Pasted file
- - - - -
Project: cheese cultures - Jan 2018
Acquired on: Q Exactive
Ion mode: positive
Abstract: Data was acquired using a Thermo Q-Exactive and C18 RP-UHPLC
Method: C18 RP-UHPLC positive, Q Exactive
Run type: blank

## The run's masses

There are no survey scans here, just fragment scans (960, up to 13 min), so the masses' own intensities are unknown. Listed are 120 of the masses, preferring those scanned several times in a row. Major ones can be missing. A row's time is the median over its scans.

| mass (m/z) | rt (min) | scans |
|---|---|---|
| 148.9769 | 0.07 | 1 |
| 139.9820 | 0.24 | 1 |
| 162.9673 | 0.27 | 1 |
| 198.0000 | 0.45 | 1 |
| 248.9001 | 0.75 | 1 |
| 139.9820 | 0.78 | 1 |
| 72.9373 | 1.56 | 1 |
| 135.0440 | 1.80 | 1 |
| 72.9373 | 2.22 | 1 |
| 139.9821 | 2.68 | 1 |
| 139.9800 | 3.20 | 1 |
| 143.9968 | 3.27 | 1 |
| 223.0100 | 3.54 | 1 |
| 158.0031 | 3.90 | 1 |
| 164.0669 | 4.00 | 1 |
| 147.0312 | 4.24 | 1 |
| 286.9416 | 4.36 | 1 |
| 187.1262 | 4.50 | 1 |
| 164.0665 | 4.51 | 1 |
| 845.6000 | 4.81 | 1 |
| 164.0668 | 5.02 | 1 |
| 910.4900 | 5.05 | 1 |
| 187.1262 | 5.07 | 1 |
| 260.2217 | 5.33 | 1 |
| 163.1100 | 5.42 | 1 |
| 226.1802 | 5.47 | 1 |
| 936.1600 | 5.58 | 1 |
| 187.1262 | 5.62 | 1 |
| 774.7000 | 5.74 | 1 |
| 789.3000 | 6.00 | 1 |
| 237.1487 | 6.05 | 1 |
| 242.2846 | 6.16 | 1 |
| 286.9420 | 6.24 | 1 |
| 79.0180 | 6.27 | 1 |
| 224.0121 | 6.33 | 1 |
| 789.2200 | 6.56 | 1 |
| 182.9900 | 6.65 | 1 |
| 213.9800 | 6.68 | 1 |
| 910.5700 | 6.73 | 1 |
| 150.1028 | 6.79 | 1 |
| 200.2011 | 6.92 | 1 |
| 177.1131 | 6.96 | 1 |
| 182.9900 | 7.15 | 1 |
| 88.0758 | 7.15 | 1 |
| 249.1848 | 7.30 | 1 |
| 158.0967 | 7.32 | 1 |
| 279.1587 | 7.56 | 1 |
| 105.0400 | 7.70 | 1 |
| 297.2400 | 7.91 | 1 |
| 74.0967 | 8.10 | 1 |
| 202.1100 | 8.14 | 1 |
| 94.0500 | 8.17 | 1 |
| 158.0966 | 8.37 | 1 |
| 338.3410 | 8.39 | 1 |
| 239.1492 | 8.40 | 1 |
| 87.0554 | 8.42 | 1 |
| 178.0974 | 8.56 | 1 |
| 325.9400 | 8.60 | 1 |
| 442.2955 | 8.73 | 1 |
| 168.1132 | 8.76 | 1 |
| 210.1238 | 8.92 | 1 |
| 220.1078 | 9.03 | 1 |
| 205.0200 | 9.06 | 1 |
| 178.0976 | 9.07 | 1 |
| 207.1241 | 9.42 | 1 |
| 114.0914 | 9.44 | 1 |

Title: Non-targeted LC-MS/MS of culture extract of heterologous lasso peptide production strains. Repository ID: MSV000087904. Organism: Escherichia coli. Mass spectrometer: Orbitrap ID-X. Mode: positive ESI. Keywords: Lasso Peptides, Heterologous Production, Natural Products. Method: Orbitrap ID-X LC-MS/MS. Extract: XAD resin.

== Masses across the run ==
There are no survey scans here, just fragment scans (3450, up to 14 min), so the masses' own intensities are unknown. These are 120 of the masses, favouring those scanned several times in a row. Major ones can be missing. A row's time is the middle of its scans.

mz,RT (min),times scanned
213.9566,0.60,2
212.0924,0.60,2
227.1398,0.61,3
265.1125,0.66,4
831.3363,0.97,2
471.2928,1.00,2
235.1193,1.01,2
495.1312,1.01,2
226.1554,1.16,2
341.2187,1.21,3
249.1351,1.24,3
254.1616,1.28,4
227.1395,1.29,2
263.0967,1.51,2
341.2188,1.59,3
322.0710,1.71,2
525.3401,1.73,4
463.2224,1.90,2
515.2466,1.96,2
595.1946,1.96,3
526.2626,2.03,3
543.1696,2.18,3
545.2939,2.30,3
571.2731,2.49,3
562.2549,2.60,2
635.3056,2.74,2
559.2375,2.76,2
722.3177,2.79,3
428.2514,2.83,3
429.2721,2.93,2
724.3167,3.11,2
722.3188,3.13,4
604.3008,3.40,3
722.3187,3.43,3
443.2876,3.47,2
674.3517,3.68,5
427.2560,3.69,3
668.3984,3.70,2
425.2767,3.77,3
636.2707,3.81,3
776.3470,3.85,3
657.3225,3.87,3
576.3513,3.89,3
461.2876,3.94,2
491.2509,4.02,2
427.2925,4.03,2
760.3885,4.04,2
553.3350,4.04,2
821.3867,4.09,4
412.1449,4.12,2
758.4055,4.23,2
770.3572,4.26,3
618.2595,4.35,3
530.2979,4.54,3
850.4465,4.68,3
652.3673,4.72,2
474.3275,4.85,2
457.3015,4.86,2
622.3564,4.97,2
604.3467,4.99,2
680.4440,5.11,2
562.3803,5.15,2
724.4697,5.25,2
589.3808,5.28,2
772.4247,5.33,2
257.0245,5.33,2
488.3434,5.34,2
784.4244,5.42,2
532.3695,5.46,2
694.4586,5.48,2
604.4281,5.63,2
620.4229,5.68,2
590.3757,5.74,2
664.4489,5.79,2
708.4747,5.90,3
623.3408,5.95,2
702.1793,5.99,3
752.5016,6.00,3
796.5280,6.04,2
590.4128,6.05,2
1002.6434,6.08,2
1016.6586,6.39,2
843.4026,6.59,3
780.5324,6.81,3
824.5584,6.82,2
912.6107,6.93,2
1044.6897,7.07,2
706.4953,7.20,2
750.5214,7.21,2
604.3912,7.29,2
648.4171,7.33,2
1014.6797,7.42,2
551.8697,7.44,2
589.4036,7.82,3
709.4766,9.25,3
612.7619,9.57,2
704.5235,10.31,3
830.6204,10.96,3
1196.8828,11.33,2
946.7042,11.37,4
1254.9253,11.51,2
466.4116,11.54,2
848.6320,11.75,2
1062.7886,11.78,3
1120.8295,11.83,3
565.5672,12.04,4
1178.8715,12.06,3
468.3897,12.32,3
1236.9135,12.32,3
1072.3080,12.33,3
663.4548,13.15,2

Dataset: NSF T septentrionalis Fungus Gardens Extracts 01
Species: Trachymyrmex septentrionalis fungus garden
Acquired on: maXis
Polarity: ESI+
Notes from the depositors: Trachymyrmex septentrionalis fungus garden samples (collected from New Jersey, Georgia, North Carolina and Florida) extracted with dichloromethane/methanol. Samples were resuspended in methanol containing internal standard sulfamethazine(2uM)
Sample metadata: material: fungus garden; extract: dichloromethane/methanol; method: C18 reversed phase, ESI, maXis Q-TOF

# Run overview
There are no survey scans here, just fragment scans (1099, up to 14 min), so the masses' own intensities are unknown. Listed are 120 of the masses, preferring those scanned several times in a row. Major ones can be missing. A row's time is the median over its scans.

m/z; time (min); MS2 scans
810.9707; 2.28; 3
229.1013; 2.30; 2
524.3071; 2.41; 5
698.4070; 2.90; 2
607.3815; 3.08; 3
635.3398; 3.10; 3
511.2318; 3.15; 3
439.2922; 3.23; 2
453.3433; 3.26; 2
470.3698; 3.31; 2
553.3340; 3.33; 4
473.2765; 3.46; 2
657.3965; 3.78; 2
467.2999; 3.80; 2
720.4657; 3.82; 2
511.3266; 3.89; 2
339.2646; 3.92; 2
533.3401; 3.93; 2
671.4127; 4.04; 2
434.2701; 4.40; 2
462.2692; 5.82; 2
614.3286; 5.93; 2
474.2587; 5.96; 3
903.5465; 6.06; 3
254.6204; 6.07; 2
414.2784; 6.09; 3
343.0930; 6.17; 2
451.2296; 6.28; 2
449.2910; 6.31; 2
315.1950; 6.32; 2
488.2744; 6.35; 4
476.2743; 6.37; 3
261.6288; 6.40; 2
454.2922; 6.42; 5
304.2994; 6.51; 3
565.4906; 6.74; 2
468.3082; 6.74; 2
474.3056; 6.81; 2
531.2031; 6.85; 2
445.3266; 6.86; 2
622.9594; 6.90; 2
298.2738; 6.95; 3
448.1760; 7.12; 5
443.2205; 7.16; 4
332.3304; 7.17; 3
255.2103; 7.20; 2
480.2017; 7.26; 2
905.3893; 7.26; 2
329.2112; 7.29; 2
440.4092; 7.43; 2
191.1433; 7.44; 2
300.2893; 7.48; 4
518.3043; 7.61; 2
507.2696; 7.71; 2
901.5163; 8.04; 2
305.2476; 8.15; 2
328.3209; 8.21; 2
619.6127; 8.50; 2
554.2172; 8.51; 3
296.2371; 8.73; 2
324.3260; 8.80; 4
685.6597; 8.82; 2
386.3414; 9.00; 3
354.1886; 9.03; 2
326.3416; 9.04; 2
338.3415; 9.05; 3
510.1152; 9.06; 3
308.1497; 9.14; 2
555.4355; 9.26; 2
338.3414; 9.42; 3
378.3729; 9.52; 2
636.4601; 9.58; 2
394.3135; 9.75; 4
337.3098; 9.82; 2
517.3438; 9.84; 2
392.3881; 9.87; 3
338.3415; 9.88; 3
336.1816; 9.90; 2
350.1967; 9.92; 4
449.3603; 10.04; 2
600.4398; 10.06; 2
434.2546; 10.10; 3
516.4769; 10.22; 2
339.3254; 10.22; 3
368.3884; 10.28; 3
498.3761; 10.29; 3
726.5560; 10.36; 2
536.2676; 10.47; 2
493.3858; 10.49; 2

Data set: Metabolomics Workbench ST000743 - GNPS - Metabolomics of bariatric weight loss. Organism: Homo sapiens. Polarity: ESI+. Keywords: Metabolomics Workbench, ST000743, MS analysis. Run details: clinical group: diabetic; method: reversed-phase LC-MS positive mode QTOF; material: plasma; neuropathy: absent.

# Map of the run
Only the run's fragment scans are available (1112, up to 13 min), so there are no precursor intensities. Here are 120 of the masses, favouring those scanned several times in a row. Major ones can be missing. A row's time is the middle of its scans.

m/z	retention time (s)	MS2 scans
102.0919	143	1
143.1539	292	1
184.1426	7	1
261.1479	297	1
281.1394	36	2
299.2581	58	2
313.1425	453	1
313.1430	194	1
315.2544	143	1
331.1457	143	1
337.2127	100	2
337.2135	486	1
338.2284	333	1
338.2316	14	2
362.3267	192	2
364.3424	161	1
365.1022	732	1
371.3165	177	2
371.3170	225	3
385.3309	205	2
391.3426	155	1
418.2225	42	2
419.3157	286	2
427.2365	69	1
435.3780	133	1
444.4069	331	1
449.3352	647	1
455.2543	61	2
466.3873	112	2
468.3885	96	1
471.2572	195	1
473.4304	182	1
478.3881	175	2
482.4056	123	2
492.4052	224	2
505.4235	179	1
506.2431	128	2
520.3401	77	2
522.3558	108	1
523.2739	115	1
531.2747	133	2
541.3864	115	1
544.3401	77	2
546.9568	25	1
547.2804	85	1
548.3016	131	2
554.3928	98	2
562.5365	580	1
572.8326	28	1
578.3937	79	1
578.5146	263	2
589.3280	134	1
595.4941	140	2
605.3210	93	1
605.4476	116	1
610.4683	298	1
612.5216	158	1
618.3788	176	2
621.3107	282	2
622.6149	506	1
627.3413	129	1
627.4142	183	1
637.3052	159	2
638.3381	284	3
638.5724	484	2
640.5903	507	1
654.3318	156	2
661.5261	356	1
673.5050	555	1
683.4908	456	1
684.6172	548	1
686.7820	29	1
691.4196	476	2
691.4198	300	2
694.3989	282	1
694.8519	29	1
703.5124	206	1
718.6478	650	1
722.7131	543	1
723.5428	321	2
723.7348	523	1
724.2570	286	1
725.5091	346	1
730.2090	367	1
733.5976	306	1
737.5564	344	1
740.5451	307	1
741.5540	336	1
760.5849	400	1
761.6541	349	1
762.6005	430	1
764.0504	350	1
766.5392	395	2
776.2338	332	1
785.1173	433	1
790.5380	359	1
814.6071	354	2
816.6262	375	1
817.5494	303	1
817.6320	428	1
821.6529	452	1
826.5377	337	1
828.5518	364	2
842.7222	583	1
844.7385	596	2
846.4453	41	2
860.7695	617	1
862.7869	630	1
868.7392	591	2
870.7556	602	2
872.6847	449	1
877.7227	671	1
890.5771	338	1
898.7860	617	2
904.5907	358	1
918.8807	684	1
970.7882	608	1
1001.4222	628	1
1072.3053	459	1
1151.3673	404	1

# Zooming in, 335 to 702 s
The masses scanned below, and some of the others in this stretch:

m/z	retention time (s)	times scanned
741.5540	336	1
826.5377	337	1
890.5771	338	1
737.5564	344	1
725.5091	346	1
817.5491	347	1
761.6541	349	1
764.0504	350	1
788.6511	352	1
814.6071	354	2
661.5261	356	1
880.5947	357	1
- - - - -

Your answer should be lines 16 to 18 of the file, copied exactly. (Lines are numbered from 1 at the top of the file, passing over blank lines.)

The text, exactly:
| 139.9820 | 0.78 | 1 |
| 72.9373 | 1.56 | 1 |
| 135.0440 | 1.80 | 1 |